The high cost of the option is reflecting the implied volatility of the underlying stock. The market is expecting this stock to be on the move a lot over the next few days, so anyone trading options has to pay up.
Well, you don’t always have to buy options.
In times like this, it’s best to sell options instead, and collect the increased premiums.
I’ve talked about selling put options before, all the benefits and the extremely high win-rate it helps me generate.
But I was even more confident about this trade.
In my Pure Income service, we look to sell options on stocks to collect income … while we promise to buy stocks if they fall to a price we would want to own them at anyway.
We essentially told the market we would buy GameStop if it fell 97% between now and April 16. That was where we picked a strike price. And in return, we got paid the premium— 16%.
We turned the extremely high implied volatility in the options market into our benefit. Selling options helped set us up for a potential double-digit profit with ease.
Shorting a stock carries too much risk. And buying puts on GameStop was too expensive at the moment. So, we flipped this trade and sold put options, where we can get paid to wait for the stock to fall.
That’s why I recommended this trade to my readers.
Many were able to jump into this trade despite some brokers setting limits on trading GameStop. Now that we are in, it’s one I expect to be a double-digit gain for us in Pure Income.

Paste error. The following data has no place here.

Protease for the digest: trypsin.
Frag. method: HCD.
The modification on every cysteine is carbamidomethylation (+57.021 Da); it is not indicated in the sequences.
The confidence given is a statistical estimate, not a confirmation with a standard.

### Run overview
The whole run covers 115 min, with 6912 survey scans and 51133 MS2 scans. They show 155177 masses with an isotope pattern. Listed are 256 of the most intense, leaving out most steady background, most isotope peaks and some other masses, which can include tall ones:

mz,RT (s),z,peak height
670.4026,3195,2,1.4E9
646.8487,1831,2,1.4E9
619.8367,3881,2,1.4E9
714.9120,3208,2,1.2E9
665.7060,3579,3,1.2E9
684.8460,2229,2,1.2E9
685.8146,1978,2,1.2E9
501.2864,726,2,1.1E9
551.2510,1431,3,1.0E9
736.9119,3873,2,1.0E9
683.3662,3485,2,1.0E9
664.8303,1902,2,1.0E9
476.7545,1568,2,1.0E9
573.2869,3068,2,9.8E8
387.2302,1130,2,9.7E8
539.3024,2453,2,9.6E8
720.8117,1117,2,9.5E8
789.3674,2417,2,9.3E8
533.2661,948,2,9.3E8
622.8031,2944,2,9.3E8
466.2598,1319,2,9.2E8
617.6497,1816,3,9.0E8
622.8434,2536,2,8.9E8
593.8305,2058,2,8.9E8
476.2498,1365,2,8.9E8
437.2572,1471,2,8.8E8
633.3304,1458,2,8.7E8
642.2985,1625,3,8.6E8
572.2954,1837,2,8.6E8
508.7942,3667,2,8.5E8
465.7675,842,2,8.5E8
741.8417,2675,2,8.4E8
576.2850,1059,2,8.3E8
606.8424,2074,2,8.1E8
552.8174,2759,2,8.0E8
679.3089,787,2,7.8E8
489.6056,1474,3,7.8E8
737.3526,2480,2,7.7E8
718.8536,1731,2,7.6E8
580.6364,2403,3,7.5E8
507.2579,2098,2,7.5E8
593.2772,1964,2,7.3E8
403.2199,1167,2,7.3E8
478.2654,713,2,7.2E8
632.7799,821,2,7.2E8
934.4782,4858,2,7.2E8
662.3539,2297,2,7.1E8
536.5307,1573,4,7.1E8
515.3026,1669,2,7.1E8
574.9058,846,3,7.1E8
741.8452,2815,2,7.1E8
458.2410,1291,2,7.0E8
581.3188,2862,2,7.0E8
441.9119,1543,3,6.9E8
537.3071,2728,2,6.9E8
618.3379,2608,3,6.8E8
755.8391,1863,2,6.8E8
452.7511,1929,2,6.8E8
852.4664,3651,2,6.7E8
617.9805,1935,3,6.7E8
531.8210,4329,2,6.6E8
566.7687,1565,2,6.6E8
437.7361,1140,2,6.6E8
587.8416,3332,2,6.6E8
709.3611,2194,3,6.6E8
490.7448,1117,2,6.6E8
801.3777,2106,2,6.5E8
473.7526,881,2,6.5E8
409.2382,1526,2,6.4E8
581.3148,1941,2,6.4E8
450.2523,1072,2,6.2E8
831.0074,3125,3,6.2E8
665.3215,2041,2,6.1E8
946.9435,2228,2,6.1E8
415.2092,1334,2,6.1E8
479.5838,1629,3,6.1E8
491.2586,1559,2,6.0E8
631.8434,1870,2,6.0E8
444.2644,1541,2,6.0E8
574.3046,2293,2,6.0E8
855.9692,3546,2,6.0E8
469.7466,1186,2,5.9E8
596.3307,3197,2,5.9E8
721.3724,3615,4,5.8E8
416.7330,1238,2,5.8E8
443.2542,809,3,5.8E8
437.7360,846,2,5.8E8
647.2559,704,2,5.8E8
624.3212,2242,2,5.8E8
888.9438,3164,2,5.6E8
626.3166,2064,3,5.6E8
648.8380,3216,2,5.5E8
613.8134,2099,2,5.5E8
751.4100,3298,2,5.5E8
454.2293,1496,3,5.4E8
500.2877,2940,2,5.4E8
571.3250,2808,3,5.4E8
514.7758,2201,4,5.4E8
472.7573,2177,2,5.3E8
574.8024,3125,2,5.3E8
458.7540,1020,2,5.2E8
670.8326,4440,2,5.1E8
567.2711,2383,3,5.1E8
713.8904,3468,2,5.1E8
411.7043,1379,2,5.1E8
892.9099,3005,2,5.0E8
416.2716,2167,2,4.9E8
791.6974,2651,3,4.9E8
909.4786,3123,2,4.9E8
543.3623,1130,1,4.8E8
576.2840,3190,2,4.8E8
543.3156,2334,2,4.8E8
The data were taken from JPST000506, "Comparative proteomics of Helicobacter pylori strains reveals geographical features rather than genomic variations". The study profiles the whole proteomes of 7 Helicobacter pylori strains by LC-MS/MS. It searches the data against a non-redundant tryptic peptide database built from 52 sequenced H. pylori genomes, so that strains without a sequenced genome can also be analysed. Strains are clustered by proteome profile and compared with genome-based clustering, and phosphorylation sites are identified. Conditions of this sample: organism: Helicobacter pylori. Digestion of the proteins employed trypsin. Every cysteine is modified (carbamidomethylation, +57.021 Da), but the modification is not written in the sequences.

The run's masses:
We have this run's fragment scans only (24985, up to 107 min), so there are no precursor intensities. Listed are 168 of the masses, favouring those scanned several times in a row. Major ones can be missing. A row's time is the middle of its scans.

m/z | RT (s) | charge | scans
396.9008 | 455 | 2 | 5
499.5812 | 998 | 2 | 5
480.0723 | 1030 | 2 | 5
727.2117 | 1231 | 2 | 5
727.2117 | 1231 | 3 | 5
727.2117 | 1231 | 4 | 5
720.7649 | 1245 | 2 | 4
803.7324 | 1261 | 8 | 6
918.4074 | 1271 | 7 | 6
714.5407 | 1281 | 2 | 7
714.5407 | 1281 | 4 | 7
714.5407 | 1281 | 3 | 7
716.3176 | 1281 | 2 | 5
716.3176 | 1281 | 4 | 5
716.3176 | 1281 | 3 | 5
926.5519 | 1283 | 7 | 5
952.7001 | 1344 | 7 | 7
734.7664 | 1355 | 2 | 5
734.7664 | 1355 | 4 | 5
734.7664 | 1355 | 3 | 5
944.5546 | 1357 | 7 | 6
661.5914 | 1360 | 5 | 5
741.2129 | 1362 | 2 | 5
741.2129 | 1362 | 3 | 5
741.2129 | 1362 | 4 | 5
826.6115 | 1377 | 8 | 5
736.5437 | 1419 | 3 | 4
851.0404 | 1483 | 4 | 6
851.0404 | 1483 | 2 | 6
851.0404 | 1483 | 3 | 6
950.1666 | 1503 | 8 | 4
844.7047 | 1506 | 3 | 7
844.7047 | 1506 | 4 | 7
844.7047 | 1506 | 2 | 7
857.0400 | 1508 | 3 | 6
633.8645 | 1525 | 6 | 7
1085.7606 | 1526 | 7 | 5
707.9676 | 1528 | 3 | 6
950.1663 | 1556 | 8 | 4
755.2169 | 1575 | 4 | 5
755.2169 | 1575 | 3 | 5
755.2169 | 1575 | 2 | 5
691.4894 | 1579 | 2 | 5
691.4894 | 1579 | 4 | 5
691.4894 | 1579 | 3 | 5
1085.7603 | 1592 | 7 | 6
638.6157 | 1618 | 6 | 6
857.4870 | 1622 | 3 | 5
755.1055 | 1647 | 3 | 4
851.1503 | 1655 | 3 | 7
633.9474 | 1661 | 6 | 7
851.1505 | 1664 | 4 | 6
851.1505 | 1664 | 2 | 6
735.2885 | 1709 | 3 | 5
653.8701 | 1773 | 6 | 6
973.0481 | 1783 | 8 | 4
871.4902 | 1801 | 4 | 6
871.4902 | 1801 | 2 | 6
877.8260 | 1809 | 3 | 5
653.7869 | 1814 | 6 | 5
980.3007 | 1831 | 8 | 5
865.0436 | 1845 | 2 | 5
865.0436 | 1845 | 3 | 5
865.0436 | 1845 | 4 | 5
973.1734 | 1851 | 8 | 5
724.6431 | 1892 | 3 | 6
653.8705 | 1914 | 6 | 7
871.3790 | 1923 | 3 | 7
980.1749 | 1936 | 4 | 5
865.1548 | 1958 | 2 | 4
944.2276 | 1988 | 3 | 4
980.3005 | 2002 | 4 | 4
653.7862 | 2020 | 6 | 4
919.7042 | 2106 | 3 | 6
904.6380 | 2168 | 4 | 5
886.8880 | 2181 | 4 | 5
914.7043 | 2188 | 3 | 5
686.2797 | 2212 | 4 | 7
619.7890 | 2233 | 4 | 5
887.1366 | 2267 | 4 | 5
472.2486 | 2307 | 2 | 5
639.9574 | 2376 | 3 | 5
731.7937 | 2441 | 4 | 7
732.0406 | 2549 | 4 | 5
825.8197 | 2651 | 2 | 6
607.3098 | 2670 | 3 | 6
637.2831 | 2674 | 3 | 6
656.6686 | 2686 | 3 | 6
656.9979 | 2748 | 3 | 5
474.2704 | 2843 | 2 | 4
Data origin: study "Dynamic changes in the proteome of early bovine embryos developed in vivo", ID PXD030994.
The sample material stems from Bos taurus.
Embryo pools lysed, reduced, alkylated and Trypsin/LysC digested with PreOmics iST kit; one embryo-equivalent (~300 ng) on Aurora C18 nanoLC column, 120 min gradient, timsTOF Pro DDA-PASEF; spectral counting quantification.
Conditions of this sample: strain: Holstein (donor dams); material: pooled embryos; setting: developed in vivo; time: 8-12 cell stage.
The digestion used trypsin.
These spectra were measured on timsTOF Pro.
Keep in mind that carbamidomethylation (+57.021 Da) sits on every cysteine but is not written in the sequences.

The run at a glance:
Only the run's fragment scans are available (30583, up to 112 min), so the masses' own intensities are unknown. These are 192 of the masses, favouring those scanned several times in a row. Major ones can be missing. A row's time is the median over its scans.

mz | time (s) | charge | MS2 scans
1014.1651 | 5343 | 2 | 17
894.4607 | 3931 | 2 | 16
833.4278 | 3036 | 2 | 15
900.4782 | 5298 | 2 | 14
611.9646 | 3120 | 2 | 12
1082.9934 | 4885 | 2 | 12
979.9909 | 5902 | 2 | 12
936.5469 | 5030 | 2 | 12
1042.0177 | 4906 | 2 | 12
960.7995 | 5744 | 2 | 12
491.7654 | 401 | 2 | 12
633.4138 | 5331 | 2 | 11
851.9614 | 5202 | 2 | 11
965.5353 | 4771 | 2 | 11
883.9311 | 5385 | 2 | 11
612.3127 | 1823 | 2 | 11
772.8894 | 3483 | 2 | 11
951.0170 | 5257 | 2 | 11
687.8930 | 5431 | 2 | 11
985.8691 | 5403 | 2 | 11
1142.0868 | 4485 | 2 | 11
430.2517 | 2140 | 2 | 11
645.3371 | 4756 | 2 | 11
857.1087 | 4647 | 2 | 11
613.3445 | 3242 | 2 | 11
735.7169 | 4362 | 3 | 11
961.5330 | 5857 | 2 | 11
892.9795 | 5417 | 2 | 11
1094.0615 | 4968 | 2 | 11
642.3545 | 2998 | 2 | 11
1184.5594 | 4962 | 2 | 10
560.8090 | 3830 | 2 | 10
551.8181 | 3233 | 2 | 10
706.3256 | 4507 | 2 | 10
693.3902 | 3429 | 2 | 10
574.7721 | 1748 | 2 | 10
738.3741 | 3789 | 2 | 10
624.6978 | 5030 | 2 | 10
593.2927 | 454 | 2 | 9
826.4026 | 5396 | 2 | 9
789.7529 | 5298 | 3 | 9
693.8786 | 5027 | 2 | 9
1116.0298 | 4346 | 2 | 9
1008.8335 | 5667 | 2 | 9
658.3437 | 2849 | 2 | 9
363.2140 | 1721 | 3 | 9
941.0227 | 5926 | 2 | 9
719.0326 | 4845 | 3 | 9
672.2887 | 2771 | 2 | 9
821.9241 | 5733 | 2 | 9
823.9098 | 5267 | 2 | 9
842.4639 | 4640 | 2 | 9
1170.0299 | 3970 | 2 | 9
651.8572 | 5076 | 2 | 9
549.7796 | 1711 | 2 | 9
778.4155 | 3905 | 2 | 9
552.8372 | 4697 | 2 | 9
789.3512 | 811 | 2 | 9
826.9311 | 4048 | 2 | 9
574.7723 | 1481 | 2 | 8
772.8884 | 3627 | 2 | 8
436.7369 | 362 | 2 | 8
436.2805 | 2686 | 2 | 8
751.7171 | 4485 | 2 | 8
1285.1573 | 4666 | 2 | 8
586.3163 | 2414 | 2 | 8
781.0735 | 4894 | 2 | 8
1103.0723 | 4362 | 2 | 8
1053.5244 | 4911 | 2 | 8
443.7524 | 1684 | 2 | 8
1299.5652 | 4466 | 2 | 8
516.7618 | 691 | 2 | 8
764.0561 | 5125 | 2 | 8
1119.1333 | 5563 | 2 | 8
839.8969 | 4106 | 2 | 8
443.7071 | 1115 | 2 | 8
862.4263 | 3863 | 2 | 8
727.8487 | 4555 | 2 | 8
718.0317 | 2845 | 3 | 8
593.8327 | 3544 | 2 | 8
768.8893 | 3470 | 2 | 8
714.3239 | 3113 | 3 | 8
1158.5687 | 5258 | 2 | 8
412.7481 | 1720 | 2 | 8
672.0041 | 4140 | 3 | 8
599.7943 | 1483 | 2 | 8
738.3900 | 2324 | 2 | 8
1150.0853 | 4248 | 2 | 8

Strategies Like This Can Boost Your Portfolio
Now, I don’t pretend I know what stock will jump into a frenzy next, or how we’re going to play it. But I’ve developed strategies throughout my career here at Banyan Hill that help my readers profit from swings in the markets — whether they’re to the upside or to the downside.
And in 2021, I’m doing something new. I’ve partnered with my colleague Charles Mizrahi to bring a special offer to you. It’s launching on February 23.
We can’t tell you all the details yet, but I promise you, you’ll want to be one of the first to see it. You can sign up to get updates on when we launch, how you can make these trades and how you can get early access.
That’s all for today.
Next week I want to talk about how important the “expected move” is in options. When you look at implied volatility, it’s always related to the expected move.
If you think GameStop will drop 90% in the next few weeks, then paying a 45% premium for the $100 put option may be worth it. But not for me. I have a simple rule of thumb we’ll follow to make sure it’s worth buying an option.
More on that next week.
In the meantime, if you have any topics you’d like covered in our Weekly Options Corner you can send them to WeeklyOptionsCorner@BanyanHill.com.
Chad Shoop, CMT
Editor, Quick Hit Profits
Investing has consumed my life since college. While double majoring in finance and economics at the University of North Carolina at Greensboro, I founded the university’s economics club, joined the finance club and participated in the Chartered Financial Analyst research competition to represent our school.